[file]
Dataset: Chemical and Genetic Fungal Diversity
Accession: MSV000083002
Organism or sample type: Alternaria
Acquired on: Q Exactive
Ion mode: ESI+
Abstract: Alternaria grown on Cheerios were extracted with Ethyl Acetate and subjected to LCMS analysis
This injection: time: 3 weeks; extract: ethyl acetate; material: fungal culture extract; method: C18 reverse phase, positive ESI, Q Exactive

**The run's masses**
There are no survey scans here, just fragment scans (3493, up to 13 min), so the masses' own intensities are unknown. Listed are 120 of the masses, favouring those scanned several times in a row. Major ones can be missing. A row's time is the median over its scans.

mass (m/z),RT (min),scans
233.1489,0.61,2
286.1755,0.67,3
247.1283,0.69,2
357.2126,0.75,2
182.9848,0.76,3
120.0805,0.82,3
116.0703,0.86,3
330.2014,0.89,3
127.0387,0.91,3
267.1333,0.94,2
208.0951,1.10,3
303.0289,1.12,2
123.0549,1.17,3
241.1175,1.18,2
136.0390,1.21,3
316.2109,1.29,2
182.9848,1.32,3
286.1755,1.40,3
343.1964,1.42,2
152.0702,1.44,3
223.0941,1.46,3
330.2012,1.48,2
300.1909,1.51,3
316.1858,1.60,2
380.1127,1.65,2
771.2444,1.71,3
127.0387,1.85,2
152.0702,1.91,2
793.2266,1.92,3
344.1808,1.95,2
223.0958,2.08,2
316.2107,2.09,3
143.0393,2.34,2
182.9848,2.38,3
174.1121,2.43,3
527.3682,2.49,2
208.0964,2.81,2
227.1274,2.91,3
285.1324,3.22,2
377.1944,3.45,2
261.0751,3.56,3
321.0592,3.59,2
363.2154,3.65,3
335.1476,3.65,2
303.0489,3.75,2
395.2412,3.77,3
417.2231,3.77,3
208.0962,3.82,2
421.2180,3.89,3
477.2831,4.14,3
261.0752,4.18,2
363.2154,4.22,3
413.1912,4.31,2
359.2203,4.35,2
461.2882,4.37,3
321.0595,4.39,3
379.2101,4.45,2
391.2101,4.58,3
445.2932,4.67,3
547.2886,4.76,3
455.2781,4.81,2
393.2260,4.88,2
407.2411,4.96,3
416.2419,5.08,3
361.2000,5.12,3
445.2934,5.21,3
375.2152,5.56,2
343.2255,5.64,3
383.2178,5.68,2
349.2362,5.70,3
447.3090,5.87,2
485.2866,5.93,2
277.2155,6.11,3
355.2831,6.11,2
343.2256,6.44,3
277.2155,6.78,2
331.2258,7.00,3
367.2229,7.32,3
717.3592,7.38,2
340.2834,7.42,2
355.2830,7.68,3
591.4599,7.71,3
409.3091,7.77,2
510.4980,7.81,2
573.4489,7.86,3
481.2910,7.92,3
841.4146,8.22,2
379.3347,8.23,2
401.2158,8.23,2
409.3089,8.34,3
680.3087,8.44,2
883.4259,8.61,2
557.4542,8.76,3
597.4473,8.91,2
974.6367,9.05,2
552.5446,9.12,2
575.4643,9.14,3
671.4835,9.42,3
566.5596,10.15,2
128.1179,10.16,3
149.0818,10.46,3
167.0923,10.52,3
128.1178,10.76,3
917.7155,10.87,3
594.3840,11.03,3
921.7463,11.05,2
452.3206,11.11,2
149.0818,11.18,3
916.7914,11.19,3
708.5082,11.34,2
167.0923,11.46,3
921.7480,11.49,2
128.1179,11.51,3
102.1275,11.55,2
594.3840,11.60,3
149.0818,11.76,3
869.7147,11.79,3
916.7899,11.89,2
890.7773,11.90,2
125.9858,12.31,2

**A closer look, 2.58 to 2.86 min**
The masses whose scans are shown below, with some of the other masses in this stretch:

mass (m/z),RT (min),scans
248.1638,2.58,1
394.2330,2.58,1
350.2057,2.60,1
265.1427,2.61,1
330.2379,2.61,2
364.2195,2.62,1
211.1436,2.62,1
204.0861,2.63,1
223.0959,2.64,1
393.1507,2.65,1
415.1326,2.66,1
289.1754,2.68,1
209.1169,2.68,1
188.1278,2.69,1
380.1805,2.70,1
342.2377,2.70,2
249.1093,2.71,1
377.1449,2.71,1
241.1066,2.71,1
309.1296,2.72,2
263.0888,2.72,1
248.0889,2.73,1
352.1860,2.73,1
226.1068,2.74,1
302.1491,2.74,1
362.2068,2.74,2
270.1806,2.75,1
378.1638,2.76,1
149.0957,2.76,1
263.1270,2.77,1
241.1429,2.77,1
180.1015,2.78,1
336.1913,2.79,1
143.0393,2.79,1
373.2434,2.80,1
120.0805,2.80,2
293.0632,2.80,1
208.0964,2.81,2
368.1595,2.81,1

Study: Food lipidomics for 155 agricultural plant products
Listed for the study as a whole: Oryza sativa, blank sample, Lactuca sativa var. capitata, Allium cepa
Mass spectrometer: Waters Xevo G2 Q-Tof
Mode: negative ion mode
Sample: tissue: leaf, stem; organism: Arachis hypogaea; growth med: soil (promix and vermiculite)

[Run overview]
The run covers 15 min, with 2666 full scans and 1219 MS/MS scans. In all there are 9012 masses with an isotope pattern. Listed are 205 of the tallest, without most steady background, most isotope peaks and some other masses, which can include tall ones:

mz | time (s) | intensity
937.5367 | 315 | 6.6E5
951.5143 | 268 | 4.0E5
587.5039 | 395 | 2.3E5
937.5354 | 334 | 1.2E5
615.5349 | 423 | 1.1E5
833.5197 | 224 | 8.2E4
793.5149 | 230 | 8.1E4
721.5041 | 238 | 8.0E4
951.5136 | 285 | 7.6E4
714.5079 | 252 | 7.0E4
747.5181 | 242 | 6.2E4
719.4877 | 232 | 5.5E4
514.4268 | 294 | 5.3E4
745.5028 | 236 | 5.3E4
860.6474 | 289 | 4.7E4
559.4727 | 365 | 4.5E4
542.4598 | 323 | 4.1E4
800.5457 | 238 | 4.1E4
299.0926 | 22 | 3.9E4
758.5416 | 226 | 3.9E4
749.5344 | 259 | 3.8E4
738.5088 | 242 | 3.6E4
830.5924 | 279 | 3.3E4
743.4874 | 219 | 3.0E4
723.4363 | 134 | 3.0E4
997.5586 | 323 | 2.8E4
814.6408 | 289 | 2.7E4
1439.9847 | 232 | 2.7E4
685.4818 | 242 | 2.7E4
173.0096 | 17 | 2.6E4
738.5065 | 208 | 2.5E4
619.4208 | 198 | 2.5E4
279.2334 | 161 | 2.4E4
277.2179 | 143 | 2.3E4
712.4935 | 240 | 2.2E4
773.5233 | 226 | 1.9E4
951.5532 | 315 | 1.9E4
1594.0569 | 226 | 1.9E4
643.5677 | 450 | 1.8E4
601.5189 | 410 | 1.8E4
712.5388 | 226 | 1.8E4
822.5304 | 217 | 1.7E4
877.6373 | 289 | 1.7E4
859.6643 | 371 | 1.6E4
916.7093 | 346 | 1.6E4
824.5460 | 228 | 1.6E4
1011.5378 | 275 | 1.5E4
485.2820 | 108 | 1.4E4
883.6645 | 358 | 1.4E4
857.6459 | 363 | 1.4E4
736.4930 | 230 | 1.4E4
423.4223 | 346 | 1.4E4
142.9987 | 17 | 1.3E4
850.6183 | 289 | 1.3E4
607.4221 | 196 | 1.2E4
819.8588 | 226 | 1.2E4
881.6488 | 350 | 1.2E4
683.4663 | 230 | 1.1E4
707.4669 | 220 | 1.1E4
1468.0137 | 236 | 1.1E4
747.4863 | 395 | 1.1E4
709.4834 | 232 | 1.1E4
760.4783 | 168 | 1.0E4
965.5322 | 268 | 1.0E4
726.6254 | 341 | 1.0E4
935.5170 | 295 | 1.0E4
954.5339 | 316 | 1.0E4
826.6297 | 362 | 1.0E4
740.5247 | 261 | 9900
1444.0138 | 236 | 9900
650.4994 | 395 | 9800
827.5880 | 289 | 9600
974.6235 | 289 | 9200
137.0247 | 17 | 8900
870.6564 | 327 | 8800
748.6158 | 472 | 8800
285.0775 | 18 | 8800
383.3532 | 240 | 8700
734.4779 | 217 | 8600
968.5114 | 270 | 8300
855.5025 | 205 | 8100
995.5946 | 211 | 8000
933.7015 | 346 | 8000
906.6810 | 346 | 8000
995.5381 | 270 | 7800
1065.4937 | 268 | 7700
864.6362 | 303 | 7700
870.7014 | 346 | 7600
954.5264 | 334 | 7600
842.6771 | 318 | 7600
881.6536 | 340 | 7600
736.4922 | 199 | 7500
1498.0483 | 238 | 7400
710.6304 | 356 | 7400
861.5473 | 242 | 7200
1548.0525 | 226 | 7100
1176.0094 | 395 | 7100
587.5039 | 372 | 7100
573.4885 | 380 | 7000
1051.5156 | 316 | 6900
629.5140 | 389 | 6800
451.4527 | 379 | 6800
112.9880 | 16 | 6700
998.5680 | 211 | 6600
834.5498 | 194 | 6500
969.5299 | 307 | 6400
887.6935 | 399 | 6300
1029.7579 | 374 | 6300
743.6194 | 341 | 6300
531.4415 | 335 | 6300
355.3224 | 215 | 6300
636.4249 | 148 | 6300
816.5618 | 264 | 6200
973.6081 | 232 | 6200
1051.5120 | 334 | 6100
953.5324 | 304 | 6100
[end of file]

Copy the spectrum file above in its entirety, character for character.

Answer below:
Dataset: Chemical and Genetic Fungal Diversity
Accession: MSV000083002
Organism or sample type: Alternaria
Acquired on: Q Exactive
Ion mode: ESI+
Abstract: Alternaria grown on Cheerios were extracted with Ethyl Acetate and subjected to LCMS analysis
This injection: time: 3 weeks; extract: ethyl acetate; material: fungal culture extract; method: C18 reverse phase, positive ESI, Q Exactive

**The run's masses**
There are no survey scans here, just fragment scans (3493, up to 13 min), so the masses' own intensities are unknown. Listed are 120 of the masses, favouring those scanned several times in a row. Major ones can be missing. A row's time is the median over its scans.

mass (m/z),RT (min),scans
233.1489,0.61,2
286.1755,0.67,3
247.1283,0.69,2
357.2126,0.75,2
182.9848,0.76,3
120.0805,0.82,3
116.0703,0.86,3
330.2014,0.89,3
127.0387,0.91,3
267.1333,0.94,2
208.0951,1.10,3
303.0289,1.12,2
123.0549,1.17,3
241.1175,1.18,2
136.0390,1.21,3
316.2109,1.29,2
182.9848,1.32,3
286.1755,1.40,3
343.1964,1.42,2
152.0702,1.44,3
223.0941,1.46,3
330.2012,1.48,2
300.1909,1.51,3
316.1858,1.60,2
380.1127,1.65,2
771.2444,1.71,3
127.0387,1.85,2
152.0702,1.91,2
793.2266,1.92,3
344.1808,1.95,2
223.0958,2.08,2
316.2107,2.09,3
143.0393,2.34,2
182.9848,2.38,3
174.1121,2.43,3
527.3682,2.49,2
208.0964,2.81,2
227.1274,2.91,3
285.1324,3.22,2
377.1944,3.45,2
261.0751,3.56,3
321.0592,3.59,2
363.2154,3.65,3
335.1476,3.65,2
303.0489,3.75,2
395.2412,3.77,3
417.2231,3.77,3
208.0962,3.82,2
421.2180,3.89,3
477.2831,4.14,3
261.0752,4.18,2
363.2154,4.22,3
413.1912,4.31,2
359.2203,4.35,2
461.2882,4.37,3
321.0595,4.39,3
379.2101,4.45,2
391.2101,4.58,3
445.2932,4.67,3
547.2886,4.76,3
455.2781,4.81,2
393.2260,4.88,2
407.2411,4.96,3
416.2419,5.08,3
361.2000,5.12,3
445.2934,5.21,3
375.2152,5.56,2
343.2255,5.64,3
383.2178,5.68,2
349.2362,5.70,3
447.3090,5.87,2
485.2866,5.93,2
277.2155,6.11,3
355.2831,6.11,2
343.2256,6.44,3
277.2155,6.78,2
331.2258,7.00,3
367.2229,7.32,3
717.3592,7.38,2
340.2834,7.42,2
355.2830,7.68,3
591.4599,7.71,3
409.3091,7.77,2
510.4980,7.81,2
573.4489,7.86,3
481.2910,7.92,3
841.4146,8.22,2
379.3347,8.23,2
401.2158,8.23,2
409.3089,8.34,3
680.3087,8.44,2
883.4259,8.61,2
557.4542,8.76,3
597.4473,8.91,2
974.6367,9.05,2
552.5446,9.12,2
575.4643,9.14,3
671.4835,9.42,3
566.5596,10.15,2
128.1179,10.16,3
149.0818,10.46,3
167.0923,10.52,3
128.1178,10.76,3
917.7155,10.87,3
594.3840,11.03,3
921.7463,11.05,2
452.3206,11.11,2
149.0818,11.18,3
916.7914,11.19,3
708.5082,11.34,2
167.0923,11.46,3
921.7480,11.49,2
128.1179,11.51,3
102.1275,11.55,2
594.3840,11.60,3
149.0818,11.76,3
869.7147,11.79,3
916.7899,11.89,2
890.7773,11.90,2
125.9858,12.31,2

**A closer look, 2.58 to 2.86 min**
The masses whose scans are shown below, with some of the other masses in this stretch:

mass (m/z),RT (min),scans
248.1638,2.58,1
394.2330,2.58,1
350.2057,2.60,1
265.1427,2.61,1
330.2379,2.61,2
364.2195,2.62,1
211.1436,2.62,1
204.0861,2.63,1
223.0959,2.64,1
393.1507,2.65,1
415.1326,2.66,1
289.1754,2.68,1
209.1169,2.68,1
188.1278,2.69,1
380.1805,2.70,1
342.2377,2.70,2
249.1093,2.71,1
377.1449,2.71,1
241.1066,2.71,1
309.1296,2.72,2
263.0888,2.72,1
248.0889,2.73,1
352.1860,2.73,1
226.1068,2.74,1
302.1491,2.74,1
362.2068,2.74,2
270.1806,2.75,1
378.1638,2.76,1
149.0957,2.76,1
263.1270,2.77,1
241.1429,2.77,1
180.1015,2.78,1
336.1913,2.79,1
143.0393,2.79,1
373.2434,2.80,1
120.0805,2.80,2
293.0632,2.80,1
208.0964,2.81,2
368.1595,2.81,1

Study: Food lipidomics for 155 agricultural plant products
Listed for the study as a whole: Oryza sativa, blank sample, Lactuca sativa var. capitata, Allium cepa
Mass spectrometer: Waters Xevo G2 Q-Tof
Mode: negative ion mode
Sample: tissue: leaf, stem; organism: Arachis hypogaea; growth med: soil (promix and vermiculite)

[Run overview]
The run covers 15 min, with 2666 full scans and 1219 MS/MS scans. In all there are 9012 masses with an isotope pattern. Listed are 205 of the tallest, without most steady background, most isotope peaks and some other masses, which can include tall ones:

mz | time (s) | intensity
937.5367 | 315 | 6.6E5
951.5143 | 268 | 4.0E5
587.5039 | 395 | 2.3E5
937.5354 | 334 | 1.2E5
615.5349 | 423 | 1.1E5
833.5197 | 224 | 8.2E4
793.5149 | 230 | 8.1E4
721.5041 | 238 | 8.0E4
951.5136 | 285 | 7.6E4
714.5079 | 252 | 7.0E4
747.5181 | 242 | 6.2E4
719.4877 | 232 | 5.5E4
514.4268 | 294 | 5.3E4
745.5028 | 236 | 5.3E4
860.6474 | 289 | 4.7E4
559.4727 | 365 | 4.5E4
542.4598 | 323 | 4.1E4
800.5457 | 238 | 4.1E4
299.0926 | 22 | 3.9E4
758.5416 | 226 | 3.9E4
749.5344 | 259 | 3.8E4
738.5088 | 242 | 3.6E4
830.5924 | 279 | 3.3E4
743.4874 | 219 | 3.0E4
723.4363 | 134 | 3.0E4
997.5586 | 323 | 2.8E4
814.6408 | 289 | 2.7E4
1439.9847 | 232 | 2.7E4
685.4818 | 242 | 2.7E4
173.0096 | 17 | 2.6E4
738.5065 | 208 | 2.5E4
619.4208 | 198 | 2.5E4
279.2334 | 161 | 2.4E4
277.2179 | 143 | 2.3E4
712.4935 | 240 | 2.2E4
773.5233 | 226 | 1.9E4
951.5532 | 315 | 1.9E4
1594.0569 | 226 | 1.9E4
643.5677 | 450 | 1.8E4
601.5189 | 410 | 1.8E4
712.5388 | 226 | 1.8E4
822.5304 | 217 | 1.7E4
877.6373 | 289 | 1.7E4
859.6643 | 371 | 1.6E4
916.7093 | 346 | 1.6E4
824.5460 | 228 | 1.6E4
1011.5378 | 275 | 1.5E4
485.2820 | 108 | 1.4E4
883.6645 | 358 | 1.4E4
857.6459 | 363 | 1.4E4
736.4930 | 230 | 1.4E4
423.4223 | 346 | 1.4E4
142.9987 | 17 | 1.3E4
850.6183 | 289 | 1.3E4
607.4221 | 196 | 1.2E4
819.8588 | 226 | 1.2E4
881.6488 | 350 | 1.2E4
683.4663 | 230 | 1.1E4
707.4669 | 220 | 1.1E4
1468.0137 | 236 | 1.1E4
747.4863 | 395 | 1.1E4
709.4834 | 232 | 1.1E4
760.4783 | 168 | 1.0E4
965.5322 | 268 | 1.0E4
726.6254 | 341 | 1.0E4
935.5170 | 295 | 1.0E4
954.5339 | 316 | 1.0E4
826.6297 | 362 | 1.0E4
740.5247 | 261 | 9900
1444.0138 | 236 | 9900
650.4994 | 395 | 9800
827.5880 | 289 | 9600
974.6235 | 289 | 9200
137.0247 | 17 | 8900
870.6564 | 327 | 8800
748.6158 | 472 | 8800
285.0775 | 18 | 8800
383.3532 | 240 | 8700
734.4779 | 217 | 8600
968.5114 | 270 | 8300
855.5025 | 205 | 8100
995.5946 | 211 | 8000
933.7015 | 346 | 8000
906.6810 | 346 | 8000
995.5381 | 270 | 7800
1065.4937 | 268 | 7700
864.6362 | 303 | 7700
870.7014 | 346 | 7600
954.5264 | 334 | 7600
842.6771 | 318 | 7600
881.6536 | 340 | 7600
736.4922 | 199 | 7500
1498.0483 | 238 | 7400
710.6304 | 356 | 7400
861.5473 | 242 | 7200
1548.0525 | 226 | 7100
1176.0094 | 395 | 7100
587.5039 | 372 | 7100
573.4885 | 380 | 7000
1051.5156 | 316 | 6900
629.5140 | 389 | 6800
451.4527 | 379 | 6800
112.9880 | 16 | 6700
998.5680 | 211 | 6600
834.5498 | 194 | 6500
969.5299 | 307 | 6400
887.6935 | 399 | 6300
1029.7579 | 374 | 6300
743.6194 | 341 | 6300
531.4415 | 335 | 6300
355.3224 | 215 | 6300
636.4249 | 148 | 6300
816.5618 | 264 | 6200
973.6081 | 232 | 6200
1051.5120 | 334 | 6100
953.5324 | 304 | 6100